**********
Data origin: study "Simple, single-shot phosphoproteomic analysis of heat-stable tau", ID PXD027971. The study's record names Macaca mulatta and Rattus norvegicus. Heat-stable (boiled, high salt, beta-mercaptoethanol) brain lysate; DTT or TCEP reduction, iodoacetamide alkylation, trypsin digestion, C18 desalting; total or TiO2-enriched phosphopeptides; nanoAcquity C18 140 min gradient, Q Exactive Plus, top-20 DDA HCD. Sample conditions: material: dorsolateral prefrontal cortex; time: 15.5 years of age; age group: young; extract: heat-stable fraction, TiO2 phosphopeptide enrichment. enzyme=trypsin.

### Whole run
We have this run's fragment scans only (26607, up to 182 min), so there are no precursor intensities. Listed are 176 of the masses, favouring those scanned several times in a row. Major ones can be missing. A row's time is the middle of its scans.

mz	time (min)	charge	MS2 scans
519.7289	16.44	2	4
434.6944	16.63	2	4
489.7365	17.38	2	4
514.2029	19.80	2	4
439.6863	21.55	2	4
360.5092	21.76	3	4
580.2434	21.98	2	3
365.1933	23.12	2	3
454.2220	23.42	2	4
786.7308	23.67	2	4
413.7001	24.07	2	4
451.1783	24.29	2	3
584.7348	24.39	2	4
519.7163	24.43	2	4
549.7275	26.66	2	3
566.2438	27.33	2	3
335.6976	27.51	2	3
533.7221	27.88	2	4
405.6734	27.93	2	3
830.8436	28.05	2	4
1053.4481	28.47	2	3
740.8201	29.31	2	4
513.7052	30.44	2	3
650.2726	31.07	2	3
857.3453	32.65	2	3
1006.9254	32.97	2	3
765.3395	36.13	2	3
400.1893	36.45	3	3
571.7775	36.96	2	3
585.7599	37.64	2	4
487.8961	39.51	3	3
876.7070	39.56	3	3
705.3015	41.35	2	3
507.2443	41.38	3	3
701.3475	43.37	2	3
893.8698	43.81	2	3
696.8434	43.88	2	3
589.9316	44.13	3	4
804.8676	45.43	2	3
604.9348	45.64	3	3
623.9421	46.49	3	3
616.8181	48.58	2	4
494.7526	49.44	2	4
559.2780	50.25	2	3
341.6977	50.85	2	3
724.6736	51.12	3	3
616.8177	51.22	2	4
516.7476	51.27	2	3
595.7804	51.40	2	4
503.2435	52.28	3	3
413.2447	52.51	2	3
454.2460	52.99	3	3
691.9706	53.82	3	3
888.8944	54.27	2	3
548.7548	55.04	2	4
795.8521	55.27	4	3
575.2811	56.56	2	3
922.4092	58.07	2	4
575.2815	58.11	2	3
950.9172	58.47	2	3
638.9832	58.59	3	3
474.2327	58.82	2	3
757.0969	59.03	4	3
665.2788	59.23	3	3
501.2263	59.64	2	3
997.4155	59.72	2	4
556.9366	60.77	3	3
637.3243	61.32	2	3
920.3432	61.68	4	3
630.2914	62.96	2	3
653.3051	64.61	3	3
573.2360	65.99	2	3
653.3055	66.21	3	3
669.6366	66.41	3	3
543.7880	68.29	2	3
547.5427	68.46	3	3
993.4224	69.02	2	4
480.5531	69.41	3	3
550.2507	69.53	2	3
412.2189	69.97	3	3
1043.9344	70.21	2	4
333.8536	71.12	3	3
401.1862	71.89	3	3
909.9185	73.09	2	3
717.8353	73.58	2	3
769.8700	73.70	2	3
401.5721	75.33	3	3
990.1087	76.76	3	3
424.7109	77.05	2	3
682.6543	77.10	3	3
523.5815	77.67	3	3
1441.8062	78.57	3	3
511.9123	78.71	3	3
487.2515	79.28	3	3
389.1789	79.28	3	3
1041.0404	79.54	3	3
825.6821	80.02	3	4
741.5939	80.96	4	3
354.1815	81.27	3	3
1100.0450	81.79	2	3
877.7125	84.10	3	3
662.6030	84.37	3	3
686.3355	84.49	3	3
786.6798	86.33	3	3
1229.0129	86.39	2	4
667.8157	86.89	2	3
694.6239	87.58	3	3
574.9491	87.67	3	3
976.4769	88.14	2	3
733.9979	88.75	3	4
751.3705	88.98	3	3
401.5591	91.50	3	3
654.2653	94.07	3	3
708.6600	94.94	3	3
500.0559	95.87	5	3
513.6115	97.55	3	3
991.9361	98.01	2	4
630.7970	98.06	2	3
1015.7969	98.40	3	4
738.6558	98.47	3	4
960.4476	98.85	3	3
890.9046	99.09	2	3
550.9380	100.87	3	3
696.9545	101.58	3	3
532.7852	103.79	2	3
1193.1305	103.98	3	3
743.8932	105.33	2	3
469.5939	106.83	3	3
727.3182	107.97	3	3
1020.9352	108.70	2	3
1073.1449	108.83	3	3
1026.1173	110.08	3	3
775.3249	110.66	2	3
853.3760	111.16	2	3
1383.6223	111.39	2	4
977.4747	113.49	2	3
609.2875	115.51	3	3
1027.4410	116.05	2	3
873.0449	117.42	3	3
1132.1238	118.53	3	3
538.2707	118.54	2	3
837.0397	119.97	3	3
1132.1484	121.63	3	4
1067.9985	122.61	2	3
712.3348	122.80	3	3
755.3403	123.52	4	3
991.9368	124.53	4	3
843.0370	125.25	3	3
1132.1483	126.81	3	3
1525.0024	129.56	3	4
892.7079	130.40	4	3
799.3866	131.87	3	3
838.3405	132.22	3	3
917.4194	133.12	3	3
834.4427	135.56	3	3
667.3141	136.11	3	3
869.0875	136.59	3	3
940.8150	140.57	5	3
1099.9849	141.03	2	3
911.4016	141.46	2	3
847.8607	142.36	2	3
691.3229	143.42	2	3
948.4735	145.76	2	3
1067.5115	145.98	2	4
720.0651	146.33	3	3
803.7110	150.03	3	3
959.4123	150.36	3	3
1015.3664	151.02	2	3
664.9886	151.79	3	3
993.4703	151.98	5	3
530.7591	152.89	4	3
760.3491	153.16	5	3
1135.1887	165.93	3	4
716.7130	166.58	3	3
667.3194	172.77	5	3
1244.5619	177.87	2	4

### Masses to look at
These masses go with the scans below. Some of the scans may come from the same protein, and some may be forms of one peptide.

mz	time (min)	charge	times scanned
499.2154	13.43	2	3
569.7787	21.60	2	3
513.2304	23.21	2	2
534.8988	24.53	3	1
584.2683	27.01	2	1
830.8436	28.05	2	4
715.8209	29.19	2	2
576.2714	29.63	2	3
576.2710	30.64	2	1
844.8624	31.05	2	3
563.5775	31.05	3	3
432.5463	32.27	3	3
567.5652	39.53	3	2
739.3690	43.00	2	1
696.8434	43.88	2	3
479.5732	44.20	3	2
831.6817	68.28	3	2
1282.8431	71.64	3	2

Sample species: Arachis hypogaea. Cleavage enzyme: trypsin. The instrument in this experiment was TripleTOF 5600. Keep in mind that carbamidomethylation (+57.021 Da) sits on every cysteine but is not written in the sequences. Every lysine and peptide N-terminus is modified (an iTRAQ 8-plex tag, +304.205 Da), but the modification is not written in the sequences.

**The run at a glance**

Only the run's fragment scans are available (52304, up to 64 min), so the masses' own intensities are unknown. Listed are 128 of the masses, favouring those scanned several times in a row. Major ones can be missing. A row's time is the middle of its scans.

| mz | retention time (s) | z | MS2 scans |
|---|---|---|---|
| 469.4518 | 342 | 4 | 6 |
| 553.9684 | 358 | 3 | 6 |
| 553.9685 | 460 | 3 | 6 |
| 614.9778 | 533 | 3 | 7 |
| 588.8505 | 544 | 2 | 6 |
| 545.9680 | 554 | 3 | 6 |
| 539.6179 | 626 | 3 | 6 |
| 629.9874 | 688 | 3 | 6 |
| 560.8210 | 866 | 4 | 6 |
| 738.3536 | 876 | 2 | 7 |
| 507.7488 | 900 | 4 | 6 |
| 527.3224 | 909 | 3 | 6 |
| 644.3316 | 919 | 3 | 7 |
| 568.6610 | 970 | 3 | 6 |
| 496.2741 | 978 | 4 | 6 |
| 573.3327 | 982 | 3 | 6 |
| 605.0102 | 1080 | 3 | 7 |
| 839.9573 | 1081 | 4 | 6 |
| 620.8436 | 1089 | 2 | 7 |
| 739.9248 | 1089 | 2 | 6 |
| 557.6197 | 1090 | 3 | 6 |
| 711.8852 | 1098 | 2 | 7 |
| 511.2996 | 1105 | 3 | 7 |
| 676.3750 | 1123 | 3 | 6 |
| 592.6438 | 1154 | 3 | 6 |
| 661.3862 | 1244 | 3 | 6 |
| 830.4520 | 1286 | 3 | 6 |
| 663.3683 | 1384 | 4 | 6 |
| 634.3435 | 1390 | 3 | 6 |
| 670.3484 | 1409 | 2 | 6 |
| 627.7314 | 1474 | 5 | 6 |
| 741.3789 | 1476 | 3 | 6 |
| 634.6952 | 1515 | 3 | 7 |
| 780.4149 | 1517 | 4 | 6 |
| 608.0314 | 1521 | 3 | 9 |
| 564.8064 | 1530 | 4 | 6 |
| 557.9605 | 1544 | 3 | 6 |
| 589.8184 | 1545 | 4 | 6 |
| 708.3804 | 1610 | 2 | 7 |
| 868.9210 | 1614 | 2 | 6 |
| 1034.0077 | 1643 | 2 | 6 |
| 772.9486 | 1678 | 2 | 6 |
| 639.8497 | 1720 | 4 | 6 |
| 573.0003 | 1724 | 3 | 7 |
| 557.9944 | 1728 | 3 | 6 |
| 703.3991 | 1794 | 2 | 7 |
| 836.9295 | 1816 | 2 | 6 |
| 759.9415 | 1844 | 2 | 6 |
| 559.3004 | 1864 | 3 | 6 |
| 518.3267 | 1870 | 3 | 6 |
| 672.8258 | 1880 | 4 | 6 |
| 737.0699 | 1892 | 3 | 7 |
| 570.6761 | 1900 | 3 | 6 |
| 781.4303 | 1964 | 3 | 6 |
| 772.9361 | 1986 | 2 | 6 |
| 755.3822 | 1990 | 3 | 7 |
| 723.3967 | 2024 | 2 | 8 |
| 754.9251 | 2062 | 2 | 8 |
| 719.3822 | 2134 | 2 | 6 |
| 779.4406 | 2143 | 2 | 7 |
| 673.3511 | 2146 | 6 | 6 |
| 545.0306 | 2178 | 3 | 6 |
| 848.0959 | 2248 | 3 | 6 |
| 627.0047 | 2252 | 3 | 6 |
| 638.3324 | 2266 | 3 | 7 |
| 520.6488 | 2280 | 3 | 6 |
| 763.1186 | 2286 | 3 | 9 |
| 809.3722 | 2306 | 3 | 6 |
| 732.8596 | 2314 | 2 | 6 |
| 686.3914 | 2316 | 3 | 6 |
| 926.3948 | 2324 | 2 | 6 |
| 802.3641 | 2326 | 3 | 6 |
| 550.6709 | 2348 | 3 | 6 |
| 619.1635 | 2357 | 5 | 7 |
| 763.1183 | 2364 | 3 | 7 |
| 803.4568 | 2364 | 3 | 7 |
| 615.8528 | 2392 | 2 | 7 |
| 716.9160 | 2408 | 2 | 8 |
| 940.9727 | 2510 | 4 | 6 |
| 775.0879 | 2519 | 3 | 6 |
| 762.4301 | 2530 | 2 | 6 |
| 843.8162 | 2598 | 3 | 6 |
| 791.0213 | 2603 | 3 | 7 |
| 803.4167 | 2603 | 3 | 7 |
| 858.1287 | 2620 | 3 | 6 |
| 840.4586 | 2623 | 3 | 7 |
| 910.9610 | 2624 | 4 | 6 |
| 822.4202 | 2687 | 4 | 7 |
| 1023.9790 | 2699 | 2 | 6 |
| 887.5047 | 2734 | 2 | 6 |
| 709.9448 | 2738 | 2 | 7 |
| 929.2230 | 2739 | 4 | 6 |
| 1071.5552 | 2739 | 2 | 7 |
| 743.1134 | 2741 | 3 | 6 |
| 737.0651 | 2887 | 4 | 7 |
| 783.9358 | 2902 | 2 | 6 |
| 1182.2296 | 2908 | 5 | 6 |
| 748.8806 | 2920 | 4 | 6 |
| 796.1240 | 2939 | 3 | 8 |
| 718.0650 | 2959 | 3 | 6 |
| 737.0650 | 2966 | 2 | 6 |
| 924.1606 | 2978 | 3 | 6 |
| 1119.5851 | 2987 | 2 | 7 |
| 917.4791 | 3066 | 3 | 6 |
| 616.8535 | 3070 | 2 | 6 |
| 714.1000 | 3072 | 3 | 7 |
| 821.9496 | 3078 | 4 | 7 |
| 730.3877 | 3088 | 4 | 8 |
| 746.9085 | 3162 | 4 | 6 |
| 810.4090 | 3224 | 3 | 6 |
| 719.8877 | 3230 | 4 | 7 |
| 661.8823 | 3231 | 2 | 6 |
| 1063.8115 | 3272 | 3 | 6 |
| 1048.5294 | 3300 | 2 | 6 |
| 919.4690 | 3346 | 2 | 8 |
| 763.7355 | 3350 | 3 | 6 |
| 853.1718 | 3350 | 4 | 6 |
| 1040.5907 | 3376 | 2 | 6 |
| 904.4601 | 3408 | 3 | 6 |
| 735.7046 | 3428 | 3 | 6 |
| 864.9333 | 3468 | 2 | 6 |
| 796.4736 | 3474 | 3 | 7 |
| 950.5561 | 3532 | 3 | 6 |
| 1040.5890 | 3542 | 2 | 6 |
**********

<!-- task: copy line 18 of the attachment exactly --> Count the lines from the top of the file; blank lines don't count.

519.7163	24.43	2	4